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What Gamers Want: Family Gamers

April 29, 2008 Article Start Page 1 of 4 Next
 

[How should game creators build titles to appeal to wider audiences? Gamasutra held a kid-infested focus group and came away with 10 key points that will help games better reach the mainstream.]

Game designers are best placed to know what people need from play mechanics and game structure. But the best of our experience and craft is no match for face time with the demographic at whom the game is aimed.

This is particularly true in the emerging markets of casual, social and family gamers. Sit down to play a game with a young family and you are immediately aware of the successes or shortcomings in the games they are playing.

In this, the first of a series of focus group sessions where we at Gamasutra consider what a particular group of gamers really want from their games, we have some hands on time with some family gamers. We ask: What is it that families with young children want from the games they play?

What we did

In an attempt to discover how family-friendly our consoles and games really are, we collected together a selection of families, games, and liberal helpings of soft drinks.

By the end of the session we had notes as long as our arm, quotes by the bucket load, and a head spinning with feedback. All this distilled down to the ten issues that top these (potential) gamers' concerns.

Our controlled laboratory conditions (otherwise known as this journalist's front room) proved ideal for replicating the sorts of sessions seen in shared family spaces across the globe. Each of our families had children ranging from two to six and so represented the extreme lower end of the gaming spectrum. However, they also each included parents who wanted to play as well, sharing the experiences with their kids.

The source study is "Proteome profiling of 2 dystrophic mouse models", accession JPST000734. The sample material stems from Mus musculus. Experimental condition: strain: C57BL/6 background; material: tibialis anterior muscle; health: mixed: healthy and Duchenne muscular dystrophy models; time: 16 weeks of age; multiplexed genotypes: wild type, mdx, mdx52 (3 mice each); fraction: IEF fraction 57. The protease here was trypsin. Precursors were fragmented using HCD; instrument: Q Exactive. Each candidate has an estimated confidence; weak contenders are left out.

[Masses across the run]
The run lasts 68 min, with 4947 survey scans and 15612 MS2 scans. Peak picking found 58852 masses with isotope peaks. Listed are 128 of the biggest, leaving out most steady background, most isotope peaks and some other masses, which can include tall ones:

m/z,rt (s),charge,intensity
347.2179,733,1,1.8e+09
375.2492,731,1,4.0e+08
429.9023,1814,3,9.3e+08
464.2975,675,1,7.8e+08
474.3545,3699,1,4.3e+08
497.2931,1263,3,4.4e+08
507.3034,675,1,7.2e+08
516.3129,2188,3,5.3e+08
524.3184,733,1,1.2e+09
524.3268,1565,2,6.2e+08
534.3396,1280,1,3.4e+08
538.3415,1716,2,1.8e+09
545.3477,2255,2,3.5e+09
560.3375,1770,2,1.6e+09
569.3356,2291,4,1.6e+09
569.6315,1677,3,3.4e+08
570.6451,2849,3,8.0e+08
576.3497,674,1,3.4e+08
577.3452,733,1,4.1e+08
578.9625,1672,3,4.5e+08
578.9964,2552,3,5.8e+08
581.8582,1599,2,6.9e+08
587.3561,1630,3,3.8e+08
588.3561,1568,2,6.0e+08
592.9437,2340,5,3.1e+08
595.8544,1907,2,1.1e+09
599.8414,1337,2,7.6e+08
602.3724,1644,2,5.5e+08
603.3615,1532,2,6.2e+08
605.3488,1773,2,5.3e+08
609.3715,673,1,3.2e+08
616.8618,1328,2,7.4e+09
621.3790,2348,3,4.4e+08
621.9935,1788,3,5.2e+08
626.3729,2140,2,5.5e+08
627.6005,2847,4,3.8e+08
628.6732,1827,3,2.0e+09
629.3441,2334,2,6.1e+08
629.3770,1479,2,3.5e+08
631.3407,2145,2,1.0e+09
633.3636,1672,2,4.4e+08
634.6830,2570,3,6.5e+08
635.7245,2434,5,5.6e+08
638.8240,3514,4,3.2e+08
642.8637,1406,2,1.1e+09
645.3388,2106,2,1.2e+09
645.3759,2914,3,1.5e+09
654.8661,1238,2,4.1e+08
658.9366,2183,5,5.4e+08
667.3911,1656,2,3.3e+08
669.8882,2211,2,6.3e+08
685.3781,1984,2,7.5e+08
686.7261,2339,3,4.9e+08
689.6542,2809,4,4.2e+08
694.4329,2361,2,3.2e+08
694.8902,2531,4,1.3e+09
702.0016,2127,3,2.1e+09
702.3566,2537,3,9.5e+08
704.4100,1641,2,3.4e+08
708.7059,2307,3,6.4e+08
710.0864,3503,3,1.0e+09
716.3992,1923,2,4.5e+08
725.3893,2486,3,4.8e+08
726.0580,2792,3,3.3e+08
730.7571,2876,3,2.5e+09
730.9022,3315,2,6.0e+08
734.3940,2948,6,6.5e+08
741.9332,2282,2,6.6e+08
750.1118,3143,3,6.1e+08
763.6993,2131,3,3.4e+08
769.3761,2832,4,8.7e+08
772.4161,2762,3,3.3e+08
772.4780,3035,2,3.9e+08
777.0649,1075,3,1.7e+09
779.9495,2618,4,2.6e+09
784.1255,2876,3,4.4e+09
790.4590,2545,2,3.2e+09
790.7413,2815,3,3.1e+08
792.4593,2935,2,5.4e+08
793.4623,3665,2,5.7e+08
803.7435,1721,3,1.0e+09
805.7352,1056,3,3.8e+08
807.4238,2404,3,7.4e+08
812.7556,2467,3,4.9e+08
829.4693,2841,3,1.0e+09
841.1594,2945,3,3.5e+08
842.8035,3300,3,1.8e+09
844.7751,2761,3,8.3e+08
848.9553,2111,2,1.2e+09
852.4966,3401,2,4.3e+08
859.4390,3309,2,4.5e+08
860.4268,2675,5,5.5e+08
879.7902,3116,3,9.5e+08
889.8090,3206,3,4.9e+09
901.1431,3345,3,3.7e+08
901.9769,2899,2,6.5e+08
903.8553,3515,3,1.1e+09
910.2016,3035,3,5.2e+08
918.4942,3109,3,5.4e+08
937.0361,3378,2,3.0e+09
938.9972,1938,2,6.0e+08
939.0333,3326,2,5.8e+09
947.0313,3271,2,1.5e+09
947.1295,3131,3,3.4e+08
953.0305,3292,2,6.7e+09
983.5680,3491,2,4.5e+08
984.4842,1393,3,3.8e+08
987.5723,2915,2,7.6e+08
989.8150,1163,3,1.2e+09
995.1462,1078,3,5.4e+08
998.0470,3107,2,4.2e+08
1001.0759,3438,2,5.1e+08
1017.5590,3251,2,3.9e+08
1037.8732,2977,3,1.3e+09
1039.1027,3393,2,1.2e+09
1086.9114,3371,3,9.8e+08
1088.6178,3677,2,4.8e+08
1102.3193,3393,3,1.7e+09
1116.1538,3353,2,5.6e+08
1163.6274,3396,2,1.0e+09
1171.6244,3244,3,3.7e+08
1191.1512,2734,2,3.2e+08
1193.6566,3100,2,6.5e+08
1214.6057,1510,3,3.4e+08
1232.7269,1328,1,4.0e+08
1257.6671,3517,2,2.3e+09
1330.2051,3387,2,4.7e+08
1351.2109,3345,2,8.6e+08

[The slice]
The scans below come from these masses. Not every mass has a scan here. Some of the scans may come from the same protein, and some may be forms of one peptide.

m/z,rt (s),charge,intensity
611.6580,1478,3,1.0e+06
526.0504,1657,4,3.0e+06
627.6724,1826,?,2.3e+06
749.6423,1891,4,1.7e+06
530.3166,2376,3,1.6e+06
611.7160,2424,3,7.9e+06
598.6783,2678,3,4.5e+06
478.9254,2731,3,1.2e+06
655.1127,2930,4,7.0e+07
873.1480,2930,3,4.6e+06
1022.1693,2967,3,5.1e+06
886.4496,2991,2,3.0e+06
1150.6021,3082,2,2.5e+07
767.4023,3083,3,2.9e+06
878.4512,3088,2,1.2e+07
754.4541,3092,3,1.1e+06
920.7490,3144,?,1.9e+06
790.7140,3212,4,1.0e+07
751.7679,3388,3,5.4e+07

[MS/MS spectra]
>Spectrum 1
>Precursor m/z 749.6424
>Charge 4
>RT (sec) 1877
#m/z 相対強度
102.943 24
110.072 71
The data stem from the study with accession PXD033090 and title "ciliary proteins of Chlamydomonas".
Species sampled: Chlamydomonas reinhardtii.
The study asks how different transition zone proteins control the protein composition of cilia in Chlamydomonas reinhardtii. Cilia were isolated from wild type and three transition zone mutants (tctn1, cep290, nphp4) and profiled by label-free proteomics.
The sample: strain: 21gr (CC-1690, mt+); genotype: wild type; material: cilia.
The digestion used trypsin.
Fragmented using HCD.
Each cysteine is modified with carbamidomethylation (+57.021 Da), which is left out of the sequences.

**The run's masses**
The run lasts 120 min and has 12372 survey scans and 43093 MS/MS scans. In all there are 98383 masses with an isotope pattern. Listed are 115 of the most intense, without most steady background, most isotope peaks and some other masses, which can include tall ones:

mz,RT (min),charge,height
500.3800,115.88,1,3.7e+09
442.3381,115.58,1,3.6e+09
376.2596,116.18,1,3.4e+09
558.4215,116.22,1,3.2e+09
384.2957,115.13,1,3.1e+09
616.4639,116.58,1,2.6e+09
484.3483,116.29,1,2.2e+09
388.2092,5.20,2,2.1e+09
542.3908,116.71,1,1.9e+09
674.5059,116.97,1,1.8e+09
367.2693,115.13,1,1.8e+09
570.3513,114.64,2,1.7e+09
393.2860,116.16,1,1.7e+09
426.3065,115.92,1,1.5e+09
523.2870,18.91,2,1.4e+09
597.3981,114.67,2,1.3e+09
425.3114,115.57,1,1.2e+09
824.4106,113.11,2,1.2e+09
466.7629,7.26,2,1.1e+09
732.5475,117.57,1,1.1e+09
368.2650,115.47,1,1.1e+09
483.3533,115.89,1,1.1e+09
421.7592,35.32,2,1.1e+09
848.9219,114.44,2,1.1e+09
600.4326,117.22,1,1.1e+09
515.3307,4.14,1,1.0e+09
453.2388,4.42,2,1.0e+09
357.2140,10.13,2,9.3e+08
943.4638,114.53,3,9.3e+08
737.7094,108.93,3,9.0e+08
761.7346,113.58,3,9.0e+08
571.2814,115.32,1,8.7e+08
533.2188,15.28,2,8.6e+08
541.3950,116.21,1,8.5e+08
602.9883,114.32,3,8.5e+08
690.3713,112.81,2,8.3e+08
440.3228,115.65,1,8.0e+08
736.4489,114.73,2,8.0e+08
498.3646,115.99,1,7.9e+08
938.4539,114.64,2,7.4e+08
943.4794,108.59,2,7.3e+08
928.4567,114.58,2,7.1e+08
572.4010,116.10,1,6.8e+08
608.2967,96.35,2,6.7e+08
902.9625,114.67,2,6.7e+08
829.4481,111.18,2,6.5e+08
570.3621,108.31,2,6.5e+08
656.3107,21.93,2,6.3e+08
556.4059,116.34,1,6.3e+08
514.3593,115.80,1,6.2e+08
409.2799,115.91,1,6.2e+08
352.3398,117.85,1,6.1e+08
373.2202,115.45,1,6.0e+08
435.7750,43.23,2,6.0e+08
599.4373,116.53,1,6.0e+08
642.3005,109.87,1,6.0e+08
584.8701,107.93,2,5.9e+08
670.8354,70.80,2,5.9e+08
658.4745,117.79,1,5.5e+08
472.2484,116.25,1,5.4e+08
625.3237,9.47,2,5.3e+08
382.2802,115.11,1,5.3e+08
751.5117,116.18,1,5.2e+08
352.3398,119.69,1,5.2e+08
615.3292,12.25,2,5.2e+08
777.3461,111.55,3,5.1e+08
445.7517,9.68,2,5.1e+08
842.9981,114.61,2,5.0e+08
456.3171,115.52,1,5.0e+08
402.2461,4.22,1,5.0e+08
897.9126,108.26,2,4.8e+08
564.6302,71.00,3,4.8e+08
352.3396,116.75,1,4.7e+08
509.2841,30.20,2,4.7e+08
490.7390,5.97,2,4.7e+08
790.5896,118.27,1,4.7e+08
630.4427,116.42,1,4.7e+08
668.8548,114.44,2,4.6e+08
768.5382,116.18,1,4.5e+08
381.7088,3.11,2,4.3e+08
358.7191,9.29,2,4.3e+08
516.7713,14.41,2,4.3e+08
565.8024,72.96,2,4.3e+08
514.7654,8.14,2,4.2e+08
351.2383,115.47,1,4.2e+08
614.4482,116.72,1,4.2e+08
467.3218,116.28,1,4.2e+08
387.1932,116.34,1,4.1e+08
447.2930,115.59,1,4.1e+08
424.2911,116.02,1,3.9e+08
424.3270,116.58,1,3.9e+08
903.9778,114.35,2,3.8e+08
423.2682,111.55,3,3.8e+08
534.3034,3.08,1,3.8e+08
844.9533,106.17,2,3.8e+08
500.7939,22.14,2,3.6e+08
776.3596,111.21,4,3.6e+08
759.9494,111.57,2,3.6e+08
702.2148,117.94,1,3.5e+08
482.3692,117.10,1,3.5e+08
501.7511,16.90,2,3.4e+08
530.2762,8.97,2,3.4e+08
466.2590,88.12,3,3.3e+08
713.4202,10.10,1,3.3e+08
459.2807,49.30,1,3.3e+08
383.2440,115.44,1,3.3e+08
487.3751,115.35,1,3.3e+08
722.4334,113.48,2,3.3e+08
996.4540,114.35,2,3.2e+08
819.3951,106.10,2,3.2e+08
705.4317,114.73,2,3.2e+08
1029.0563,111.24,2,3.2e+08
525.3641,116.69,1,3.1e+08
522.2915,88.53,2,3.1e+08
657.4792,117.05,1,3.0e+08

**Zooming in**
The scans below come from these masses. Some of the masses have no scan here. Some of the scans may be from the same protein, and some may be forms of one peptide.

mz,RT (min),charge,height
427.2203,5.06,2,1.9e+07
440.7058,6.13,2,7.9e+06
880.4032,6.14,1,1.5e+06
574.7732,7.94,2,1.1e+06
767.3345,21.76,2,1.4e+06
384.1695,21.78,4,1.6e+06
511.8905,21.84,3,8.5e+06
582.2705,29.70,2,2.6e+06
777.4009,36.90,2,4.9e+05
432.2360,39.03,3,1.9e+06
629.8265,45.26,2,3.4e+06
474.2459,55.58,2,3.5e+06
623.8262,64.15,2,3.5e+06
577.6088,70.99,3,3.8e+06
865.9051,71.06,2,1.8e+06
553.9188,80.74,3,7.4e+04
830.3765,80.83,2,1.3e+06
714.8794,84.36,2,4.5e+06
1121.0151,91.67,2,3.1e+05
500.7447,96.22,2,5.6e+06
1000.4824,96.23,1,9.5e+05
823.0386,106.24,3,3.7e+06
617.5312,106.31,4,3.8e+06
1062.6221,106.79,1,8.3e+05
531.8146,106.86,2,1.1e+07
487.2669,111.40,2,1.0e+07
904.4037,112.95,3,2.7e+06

We had them play a mix of games comprising both those aimed at a younger audience alongside some more general games. This ranged from some film franchises such as Cars and Ratatouille on 360, PS3 and Wii to some more child-specific games such as EA Playground on Wii and a clutch of DS games including Pac 'n Roll and Nintendogs. Into the mix we also threw a healthy helping of driving games (Sega Rally) and a dash of sport (Madden) and some hardcore classics such as Mario Galaxy and Gran Turismo HD.

Warning: Nintendo stock photo. Actual family toothiness may vary.

Before we get into the specifics, let's set the scene with some general observations. The majority of the parents with less exposure to gaming seemed quite fazed by the conventional controllers.

Sarah voiced a common frustration: "By the time I look down and figure out which button to press, it's already too late and I've crashed." "Why do you need so many buttons? All I want to do is steer the car," chimed in Abi, another of the mums in the group. One of the dads ended up just watching for the majority of the time, stating "I just press the wrong buttons and reset the thing" after managing to quit a game and return to the 360's dashboard with a couple of miss-directed presses.